Hot debate. What do you think? Thumb up 9 Thumb down 16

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    hardy har Says:
    34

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    pricedoutfornow Says:
    35

    As we prepare to leave our rental condo for a rental house, our landlord is freaking out because he doesn’t have tenants for next month. He’s trying to blame US, since we are in the process of moving, the place isn’t really in showable condition, he insists nobody wants to rent it “because they can’t see past the clutter” (though only 2 people have been to see it the whole time it’s been listed). I call BS and think he’s aiming to have an excuse to keep our damage deposit. Guess we’ll have to take it up with the tenancy board. He’s sweating…doesn’t want to do any upkeep on the place after we leave, though nothing’s been replaced or fixed since it was built 7 years ago (carpets are not in great shape and walls could use a good paint job). Yeesh some people! Luckily the next house we’re moving to doesn’t have any mortgage on it, so no worries next time about desperate, financially-strapped landlords.

    Hot debate. What do you think? Thumb up 13 Thumb down 1

    Ralph Cramdown Says:
    36

    “Otherwise, please inform me how I may obtain my suitcase of money”

    I can’t promise a suitcase full, but a family with good credit can borrow a lot with credit card teaser rates for six months or a year. Your broker’s margin money should be well priced. Not free but very cheap.

    Like or Dislike: Thumb up 3 Thumb down 0

    #6 George: “China’s real estate bubble is reinflating. Is this bullish for Vancouver real estate?”

    Probably. Chinese (over)building has sustained high commodity prices, and with that comes a high Canadian dollar. Consider this argument:

    http://www2.macleans.ca/2013/07/17/a-high-dollar-means-higher-wages-not-lower-prices/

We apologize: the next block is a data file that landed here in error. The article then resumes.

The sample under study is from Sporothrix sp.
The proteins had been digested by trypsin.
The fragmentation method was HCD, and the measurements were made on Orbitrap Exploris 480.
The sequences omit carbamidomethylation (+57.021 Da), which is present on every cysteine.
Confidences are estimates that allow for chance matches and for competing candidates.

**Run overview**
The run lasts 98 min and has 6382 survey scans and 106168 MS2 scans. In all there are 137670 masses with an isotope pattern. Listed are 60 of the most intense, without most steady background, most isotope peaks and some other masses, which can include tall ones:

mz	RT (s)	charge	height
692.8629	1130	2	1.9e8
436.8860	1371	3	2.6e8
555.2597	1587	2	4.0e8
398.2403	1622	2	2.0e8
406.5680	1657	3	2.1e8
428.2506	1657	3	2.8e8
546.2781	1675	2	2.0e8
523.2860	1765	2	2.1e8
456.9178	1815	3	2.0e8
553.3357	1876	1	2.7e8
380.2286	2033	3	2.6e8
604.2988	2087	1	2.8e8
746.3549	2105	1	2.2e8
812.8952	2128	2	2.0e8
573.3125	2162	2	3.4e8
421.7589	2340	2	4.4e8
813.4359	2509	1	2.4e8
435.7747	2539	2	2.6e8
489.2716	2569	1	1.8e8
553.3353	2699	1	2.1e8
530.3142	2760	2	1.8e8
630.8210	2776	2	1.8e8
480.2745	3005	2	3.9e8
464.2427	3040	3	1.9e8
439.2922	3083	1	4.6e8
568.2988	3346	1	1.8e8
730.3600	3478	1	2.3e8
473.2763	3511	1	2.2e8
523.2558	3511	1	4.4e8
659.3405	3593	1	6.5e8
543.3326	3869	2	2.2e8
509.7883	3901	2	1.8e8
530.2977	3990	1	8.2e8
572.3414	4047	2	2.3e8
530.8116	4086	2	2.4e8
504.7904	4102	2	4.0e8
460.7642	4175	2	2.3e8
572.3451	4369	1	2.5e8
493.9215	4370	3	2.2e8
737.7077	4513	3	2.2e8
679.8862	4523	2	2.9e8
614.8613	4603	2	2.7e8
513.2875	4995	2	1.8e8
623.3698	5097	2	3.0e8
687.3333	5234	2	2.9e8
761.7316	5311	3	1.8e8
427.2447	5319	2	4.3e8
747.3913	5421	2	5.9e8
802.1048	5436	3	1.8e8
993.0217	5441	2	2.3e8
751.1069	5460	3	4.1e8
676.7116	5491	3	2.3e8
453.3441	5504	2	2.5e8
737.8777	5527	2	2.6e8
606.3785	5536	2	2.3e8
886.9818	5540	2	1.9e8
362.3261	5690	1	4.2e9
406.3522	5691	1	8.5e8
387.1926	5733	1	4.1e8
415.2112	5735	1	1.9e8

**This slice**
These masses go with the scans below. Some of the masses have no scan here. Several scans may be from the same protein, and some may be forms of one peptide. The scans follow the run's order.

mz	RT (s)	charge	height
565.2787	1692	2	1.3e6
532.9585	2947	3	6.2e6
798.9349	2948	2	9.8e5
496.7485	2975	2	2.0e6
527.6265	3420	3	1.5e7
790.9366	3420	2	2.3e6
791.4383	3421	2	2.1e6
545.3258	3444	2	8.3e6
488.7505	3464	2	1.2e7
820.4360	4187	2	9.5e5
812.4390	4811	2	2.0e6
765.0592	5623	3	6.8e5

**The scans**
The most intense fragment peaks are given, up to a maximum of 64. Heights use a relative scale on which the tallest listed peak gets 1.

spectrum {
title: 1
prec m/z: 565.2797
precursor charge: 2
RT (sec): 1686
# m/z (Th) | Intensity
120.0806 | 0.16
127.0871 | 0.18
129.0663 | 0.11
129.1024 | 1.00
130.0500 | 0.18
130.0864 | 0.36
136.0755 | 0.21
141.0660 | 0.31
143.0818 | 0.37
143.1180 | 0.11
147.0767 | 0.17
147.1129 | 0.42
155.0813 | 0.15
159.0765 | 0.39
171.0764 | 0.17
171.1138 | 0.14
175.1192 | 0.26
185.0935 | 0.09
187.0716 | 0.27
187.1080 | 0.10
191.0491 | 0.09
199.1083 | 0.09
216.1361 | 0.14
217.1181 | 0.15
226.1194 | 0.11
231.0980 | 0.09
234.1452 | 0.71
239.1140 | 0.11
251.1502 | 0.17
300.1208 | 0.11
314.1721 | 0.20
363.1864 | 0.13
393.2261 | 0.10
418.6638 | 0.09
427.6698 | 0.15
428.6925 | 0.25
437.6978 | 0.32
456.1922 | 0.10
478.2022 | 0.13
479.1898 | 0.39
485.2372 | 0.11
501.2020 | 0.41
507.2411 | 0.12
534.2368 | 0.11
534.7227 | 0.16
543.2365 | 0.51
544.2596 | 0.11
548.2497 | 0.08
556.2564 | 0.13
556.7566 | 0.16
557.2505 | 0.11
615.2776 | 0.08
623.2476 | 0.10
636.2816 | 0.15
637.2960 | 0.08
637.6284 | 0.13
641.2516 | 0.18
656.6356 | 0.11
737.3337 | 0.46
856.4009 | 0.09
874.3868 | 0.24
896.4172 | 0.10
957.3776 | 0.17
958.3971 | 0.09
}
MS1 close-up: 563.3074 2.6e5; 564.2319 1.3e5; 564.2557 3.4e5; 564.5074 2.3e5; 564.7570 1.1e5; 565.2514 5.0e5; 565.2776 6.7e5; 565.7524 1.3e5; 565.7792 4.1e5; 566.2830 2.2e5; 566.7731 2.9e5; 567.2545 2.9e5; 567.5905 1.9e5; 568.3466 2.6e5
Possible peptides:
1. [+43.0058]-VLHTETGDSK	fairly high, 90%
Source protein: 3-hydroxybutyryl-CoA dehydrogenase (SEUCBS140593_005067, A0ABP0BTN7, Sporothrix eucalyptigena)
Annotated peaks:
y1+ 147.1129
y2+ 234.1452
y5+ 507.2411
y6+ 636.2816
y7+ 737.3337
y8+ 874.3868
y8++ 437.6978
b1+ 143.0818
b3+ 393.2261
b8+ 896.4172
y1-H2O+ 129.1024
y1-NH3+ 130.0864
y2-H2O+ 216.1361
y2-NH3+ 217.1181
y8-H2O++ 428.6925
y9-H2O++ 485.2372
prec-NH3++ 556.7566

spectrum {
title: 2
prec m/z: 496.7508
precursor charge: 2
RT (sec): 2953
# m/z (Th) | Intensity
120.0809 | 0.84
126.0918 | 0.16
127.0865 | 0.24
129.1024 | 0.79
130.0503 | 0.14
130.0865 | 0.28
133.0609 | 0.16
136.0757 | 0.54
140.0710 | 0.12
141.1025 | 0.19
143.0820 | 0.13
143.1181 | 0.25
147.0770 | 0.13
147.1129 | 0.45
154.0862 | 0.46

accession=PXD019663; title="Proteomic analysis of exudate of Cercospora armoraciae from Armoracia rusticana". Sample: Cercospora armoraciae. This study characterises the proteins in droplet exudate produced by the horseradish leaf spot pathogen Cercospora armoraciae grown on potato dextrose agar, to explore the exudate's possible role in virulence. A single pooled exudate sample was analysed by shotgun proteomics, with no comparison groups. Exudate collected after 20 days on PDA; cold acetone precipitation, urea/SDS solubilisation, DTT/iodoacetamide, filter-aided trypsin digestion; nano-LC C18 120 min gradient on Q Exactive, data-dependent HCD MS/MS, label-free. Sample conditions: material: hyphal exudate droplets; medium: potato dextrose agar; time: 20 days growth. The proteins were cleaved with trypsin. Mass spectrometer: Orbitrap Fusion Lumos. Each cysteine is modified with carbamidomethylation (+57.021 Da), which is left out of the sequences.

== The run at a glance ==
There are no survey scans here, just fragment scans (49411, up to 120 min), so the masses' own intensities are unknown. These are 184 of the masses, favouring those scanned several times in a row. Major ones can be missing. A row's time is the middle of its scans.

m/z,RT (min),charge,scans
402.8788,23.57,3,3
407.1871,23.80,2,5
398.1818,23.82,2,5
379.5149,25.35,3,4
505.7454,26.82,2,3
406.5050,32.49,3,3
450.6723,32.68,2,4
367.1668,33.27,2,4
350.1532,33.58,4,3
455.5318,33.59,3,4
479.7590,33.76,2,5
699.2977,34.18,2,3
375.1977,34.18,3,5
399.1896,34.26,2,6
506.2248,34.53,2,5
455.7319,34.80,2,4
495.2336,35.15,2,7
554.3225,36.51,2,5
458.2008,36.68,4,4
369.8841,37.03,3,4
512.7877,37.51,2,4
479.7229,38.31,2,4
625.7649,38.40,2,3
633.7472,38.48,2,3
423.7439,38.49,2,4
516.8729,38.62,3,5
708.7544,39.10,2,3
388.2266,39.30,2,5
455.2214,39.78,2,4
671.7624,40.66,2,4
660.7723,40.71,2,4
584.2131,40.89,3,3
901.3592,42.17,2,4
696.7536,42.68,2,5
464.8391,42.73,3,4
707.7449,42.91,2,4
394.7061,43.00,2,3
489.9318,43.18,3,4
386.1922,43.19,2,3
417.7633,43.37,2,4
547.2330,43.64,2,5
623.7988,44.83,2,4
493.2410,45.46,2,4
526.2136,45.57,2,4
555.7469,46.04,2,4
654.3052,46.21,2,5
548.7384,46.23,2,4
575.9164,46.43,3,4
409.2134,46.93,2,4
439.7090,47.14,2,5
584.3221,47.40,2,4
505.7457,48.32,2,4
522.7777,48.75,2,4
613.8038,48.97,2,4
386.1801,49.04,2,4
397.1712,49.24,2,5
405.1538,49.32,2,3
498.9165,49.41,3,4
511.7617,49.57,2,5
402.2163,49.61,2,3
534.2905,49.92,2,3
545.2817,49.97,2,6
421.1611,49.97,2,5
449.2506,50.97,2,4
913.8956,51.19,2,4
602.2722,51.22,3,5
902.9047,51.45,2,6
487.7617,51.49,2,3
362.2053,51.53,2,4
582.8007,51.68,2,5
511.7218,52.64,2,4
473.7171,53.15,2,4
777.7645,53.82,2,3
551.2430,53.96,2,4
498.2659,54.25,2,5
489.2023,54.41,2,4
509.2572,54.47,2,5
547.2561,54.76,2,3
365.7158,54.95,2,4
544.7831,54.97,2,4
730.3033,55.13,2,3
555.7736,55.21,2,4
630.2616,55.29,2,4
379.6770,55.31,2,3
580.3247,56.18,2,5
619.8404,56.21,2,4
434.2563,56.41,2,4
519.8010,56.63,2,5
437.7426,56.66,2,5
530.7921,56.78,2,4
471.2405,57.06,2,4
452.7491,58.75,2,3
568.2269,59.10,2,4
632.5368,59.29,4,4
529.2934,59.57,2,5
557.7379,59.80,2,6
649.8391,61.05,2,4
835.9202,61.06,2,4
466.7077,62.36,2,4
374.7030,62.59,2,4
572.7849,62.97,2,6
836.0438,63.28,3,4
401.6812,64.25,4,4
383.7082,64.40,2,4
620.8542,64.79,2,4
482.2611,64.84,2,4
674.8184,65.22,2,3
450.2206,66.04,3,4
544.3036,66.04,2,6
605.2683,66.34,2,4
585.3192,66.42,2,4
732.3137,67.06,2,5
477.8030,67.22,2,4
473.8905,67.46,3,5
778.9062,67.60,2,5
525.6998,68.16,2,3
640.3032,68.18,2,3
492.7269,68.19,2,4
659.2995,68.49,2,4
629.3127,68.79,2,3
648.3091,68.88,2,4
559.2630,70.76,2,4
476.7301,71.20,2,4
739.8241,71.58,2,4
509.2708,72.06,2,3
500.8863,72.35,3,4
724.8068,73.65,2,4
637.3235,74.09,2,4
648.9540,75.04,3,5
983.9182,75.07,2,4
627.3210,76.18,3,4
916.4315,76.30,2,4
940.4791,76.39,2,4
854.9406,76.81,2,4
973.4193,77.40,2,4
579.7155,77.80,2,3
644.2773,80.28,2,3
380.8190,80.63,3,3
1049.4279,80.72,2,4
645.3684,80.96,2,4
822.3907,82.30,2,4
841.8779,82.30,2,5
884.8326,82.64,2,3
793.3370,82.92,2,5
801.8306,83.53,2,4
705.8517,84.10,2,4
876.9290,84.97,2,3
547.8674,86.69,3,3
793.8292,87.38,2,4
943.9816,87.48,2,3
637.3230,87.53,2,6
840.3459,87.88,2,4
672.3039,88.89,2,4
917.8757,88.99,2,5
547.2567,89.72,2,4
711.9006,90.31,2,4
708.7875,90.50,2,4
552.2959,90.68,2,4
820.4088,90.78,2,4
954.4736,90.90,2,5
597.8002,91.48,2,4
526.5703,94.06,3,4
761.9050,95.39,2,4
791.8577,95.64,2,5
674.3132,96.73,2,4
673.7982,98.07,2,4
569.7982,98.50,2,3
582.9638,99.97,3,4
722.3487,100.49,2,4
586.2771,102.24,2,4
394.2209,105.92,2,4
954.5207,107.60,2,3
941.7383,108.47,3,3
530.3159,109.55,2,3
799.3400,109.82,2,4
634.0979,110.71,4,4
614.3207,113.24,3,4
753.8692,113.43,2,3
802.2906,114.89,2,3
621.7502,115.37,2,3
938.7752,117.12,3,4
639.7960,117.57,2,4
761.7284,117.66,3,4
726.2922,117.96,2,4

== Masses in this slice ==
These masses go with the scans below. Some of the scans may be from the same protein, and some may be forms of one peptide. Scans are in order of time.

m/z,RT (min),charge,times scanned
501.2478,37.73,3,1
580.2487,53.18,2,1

“I’ve been hoping that a correction in Chinese RE would lead to a correction in Van RE.”

    China is clearly overbuilding on a scale the world has *never* seen before. Economies are driven by credit which makes them susceptible to the dynamics of a Ponzi scheme. When the government prints money and prevents restructuring, the Ponzi dynamics are reinforced by reward, and the capitalist dynamics take a back seat.

    “The world economy is one big debt ponzi scheme and there are no signs that it is coming to an end anytime soon. Although I am a bear, I think that is the best argument for the bulls.”

    It’s the only argument left for the bulls, and the same dynamic is operating on the S&P 500. Bad economic news means more QE and higher stock prices. Good economic news is bad for stocks. The question is whether we can ever get back to normal. This anti-capitalist dynamic is incredibly sick, and the longer it goes on the bigger it gets, and the more painful it will be to reverse.

    Like or Dislike: Thumb up 7 Thumb down 1

    Laurey Says:
    38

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    Who is making money? Says:
    39

    “oh well you can always rent 2 mil place for 1,200. can you”

    Maybe not $1200 but certainly $3000.

    Sounds just fine to me.

    Like or Dislike: Thumb up 6 Thumb down 0

    Laurey Says:
    40

    hey you were posting about ficttious inflation. what are you talking about? we have deflation since 2008.

    Like or Dislike: Thumb up 0 Thumb down 2

    [...] steady as she goes -Canadian housing market in danger -The Canso race car analogy -Vancouverites get worked up -Duncan mall in foreclosure -Detroit files for [...]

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    42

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    43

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    ブルガリ キーケース Says:
    44